“Zombie Mashup” novella for sale on Kindle at 99 cents…

Hi, all,

First published as "Holy Fast, Holy Feast" in John Skipp's seminal anthology MONDO ZOMBIE, my 18k-word metafictional novella has been renamed "Zombie Mashup" in its Kindle incarnation, cost, 99 cents.

Details at this link.

Said Nickolas Cook, "Robert Devereaux's 'Holy Fast, Holy Feast' is the best literary take on the concept of infinite possibilities I've ever had the pleasure to read. His skill in weaving and bobbing multiple parallel stories is stunning."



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Sale on Kindle edition of A Flight of Storks and Angels

Until US Tax Day (April 18th), I've lowered the price of the Kindle edition of A Flight of Storks and Angels to $2.99.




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Kindle, the elusive TOC trick for html source…

I finally found what I needed to make TOC work in a single html file.

Once I propagate this to my kindle books, the Table of Contents button will no longer be grayed out!

The essence:

<mbp:pagebreak />
<reference type="toc" title="Table of Contents" href="#toc"></reference>

<a name="toc"/><h2>Contents</h2>
<blockquote><a href="#chap1">1. Beginnings</a></blockquote>
<blockquote><a href="#chap2">2. Zombie Mashup</a></blockquote>

and so on…

<mbp:pagebreak />
<a name="chap1"/><h2>1. Beginnings</h2>

and so on…

Enjoy, live long, and prosper,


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Marketing Your Literary Novel

Found a very interesting blog entry called "MARKETING YOUR LITERARY NOVEL THROUGH INDEPENDENT PUBLISHING" by Christopher Meeks.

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Experimenting with Typepad to Facebook

I spend more time on Facebook than I do on my own blog.

Today, I'll see if I can share blog postings with my account on Facebook.

If a success, expect more substantive content here soon!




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My fantasy novel A Flight of Storks and Angels will, in a few weeks, be available in a Kindle edition. I'm pretty sure it's still available as a trade paperback from Five Star.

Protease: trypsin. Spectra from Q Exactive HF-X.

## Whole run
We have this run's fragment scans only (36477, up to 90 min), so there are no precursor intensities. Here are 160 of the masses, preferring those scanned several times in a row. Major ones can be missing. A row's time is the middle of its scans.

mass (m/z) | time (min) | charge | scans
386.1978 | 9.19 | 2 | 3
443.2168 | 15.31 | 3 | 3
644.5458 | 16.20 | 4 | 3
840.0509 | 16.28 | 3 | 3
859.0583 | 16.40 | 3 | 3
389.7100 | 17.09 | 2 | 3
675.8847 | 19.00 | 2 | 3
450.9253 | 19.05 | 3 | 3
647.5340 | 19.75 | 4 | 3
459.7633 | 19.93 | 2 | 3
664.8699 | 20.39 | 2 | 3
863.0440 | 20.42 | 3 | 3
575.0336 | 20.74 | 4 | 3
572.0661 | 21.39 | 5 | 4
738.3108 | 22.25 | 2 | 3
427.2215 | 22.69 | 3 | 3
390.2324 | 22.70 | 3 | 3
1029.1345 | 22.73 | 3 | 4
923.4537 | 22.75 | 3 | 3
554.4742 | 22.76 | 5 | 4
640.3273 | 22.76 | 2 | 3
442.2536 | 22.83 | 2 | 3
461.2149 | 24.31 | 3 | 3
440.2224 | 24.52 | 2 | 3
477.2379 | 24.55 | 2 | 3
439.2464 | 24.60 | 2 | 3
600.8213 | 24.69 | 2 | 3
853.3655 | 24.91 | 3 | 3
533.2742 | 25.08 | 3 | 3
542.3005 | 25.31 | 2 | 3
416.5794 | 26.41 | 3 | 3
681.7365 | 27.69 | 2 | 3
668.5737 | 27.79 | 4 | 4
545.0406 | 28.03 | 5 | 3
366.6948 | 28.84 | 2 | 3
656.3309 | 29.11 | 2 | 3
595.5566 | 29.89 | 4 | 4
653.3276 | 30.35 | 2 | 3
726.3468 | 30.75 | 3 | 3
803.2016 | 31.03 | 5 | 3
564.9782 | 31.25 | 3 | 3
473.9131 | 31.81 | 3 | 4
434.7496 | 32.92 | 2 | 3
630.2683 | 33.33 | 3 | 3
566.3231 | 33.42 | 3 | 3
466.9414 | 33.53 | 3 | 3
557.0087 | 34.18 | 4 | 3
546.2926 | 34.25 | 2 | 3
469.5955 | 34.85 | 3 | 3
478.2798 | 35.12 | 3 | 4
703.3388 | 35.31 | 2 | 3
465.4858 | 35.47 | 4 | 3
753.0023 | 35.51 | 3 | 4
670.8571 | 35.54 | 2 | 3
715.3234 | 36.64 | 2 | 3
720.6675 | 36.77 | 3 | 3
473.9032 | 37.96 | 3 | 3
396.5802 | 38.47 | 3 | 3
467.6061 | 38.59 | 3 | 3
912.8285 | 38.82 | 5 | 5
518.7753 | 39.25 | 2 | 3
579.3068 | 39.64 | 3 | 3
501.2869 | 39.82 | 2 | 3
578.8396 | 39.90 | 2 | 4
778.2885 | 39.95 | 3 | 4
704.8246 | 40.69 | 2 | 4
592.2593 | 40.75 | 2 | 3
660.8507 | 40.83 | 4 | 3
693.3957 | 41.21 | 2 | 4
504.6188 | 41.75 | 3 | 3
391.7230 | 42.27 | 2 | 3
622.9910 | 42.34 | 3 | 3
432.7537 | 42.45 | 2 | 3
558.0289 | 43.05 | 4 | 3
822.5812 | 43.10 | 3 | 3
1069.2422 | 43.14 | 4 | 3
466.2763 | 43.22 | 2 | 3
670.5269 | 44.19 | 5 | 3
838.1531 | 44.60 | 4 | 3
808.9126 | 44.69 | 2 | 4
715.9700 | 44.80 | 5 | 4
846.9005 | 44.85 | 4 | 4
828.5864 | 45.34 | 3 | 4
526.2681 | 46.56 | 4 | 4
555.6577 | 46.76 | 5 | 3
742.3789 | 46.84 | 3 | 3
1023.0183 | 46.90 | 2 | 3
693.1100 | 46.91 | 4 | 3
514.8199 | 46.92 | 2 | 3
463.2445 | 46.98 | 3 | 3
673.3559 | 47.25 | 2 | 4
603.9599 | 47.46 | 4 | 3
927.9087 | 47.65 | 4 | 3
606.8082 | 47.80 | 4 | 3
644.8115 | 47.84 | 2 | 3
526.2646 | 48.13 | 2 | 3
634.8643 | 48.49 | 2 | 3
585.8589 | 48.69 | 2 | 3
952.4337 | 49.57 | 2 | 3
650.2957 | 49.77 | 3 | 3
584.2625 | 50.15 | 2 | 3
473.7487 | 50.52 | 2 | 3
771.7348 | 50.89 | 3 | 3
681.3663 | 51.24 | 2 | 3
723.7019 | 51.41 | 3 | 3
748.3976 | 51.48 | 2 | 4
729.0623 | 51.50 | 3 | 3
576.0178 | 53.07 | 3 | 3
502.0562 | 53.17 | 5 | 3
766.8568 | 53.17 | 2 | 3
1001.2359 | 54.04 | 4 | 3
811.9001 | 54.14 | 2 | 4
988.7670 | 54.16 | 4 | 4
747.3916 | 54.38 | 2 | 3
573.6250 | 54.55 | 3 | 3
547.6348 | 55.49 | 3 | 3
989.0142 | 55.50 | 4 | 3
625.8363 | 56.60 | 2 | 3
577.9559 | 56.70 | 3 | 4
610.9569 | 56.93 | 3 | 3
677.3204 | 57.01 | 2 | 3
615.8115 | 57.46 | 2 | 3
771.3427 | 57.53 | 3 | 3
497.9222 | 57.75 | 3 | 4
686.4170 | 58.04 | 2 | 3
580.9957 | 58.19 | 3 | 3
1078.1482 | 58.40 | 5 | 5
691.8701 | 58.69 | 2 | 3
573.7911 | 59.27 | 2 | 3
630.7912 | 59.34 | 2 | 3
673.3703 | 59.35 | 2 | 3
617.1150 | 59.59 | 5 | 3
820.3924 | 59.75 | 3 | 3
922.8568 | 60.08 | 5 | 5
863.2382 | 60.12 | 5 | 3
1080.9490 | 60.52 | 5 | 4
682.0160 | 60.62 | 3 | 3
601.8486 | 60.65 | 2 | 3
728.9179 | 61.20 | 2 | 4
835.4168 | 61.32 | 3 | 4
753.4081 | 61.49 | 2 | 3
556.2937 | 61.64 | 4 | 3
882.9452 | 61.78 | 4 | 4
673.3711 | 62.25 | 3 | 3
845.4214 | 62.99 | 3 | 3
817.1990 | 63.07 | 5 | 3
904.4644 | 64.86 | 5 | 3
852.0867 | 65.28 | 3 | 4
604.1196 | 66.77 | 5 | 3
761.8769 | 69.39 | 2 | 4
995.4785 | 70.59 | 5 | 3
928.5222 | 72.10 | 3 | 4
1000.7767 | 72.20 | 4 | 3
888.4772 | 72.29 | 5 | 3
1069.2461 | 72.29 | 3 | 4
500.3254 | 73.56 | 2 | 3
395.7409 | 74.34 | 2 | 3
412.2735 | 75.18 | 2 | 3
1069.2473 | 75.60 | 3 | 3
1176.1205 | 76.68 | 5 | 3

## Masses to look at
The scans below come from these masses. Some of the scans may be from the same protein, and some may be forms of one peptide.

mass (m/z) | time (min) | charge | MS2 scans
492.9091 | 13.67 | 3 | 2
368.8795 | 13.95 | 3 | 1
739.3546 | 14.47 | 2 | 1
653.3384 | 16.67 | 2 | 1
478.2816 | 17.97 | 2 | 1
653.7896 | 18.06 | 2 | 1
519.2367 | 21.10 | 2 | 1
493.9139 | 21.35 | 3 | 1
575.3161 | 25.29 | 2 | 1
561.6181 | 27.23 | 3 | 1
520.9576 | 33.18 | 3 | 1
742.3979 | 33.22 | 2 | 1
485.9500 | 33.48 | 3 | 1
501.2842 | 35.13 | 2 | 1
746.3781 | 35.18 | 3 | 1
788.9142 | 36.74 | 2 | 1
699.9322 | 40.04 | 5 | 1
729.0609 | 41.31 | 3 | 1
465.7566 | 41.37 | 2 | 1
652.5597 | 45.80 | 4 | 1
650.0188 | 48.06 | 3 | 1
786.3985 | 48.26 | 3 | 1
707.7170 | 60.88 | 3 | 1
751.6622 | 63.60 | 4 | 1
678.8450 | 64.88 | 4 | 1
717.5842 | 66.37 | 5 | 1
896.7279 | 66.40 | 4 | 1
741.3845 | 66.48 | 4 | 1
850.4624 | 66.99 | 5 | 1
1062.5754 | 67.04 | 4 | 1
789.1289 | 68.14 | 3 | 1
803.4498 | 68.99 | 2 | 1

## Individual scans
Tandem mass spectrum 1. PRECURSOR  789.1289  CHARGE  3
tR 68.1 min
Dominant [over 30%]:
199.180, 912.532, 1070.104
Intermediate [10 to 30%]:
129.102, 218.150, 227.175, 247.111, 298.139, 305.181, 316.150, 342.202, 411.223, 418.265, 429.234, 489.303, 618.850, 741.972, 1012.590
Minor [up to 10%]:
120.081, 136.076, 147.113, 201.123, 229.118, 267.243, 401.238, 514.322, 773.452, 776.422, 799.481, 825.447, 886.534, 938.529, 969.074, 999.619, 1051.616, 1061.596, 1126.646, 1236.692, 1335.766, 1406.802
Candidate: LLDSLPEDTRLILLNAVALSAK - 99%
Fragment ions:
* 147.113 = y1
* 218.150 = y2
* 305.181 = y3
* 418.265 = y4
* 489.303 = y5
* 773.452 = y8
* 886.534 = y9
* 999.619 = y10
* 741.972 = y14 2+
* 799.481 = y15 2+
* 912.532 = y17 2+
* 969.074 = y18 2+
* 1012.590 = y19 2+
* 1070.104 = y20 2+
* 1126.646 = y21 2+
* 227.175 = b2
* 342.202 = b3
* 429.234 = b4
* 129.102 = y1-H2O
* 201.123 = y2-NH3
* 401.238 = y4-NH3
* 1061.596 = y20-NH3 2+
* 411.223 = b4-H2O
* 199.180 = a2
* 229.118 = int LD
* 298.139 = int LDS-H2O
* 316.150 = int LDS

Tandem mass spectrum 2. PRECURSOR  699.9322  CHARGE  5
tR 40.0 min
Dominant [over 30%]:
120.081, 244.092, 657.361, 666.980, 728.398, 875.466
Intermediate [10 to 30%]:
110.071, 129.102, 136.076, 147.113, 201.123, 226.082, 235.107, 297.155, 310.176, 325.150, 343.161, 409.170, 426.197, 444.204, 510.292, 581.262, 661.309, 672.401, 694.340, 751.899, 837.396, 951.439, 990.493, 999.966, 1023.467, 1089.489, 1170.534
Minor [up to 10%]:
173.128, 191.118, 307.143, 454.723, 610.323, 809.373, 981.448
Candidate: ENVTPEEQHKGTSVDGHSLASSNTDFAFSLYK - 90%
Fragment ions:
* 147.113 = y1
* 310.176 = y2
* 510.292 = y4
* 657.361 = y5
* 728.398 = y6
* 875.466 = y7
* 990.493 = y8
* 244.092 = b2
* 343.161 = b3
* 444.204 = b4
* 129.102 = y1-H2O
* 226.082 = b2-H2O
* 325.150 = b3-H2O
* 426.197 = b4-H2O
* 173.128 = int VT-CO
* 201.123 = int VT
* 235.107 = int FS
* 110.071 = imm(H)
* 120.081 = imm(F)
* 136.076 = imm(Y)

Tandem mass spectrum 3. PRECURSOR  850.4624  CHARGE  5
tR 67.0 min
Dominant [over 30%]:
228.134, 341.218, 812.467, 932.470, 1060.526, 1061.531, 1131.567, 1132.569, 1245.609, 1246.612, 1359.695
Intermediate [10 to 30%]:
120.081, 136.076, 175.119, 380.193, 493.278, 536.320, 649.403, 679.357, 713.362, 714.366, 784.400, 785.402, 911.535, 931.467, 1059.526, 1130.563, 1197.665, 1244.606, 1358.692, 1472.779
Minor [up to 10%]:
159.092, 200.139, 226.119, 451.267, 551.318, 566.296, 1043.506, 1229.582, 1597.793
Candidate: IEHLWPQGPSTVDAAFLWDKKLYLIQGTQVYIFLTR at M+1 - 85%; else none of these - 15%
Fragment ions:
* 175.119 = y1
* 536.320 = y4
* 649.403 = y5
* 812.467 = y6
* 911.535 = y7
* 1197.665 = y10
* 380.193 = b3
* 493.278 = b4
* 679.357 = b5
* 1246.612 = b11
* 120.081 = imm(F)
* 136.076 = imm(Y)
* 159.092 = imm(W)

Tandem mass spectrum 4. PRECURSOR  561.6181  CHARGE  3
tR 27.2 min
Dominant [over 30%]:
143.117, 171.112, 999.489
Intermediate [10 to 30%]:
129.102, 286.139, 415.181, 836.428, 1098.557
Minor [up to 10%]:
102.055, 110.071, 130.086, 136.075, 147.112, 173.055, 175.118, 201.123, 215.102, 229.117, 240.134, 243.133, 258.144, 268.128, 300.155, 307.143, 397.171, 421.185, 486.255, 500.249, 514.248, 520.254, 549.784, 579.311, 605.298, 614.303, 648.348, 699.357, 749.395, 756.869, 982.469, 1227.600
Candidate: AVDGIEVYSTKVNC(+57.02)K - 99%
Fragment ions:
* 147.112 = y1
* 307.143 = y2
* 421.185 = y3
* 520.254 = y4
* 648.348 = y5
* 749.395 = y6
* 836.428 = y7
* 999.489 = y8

Meanwhile, I recently found what its editor, John Helfers, had to say about it on a YA editor panel last spring, hosted by Nancy Holder, as part of his response to the question, "Would you mind naming 10 seminal works of fantasy that an aspiring YA fantasy author should read?".

Here's what John had to say about Flight:

"A Flight of Storks and Angels by Robert Devereaux: One of the first fantasy novels I acquired during my time overseeing the Five Star SF/Fantasy line, and the one acquisition I am the most proud of in that line. Devereaux writes rural fantasy unlike anyone else, with incisive character portraits of both adults and children, keen insight into human nature, and a plot that gradually unfolds until the reader is swept away by it. A work worthy of being reprinted by a major publisher."

Lovely, eh?  :^)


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Slaughterhouse High is now available in a Kindle edition!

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SLAUGHTERHOUSE HIGH now out from Eraserhead Press!

I'm pleased to announce that the novel once known variously as Ice Ghoul Daze and Deadolescence (as in Dead plus Adolescence) has at last found its perfect publisher in Portland's Eraserhead Press and is now called Slaughterhouse High: A Tale of Love and Sacrifice.

The gist: "It's prom night in the Demented States of America. A place where schools
are built with secret passageways, rebellious teens get zippers
installed in their mouths and genitals, and once a year, on that special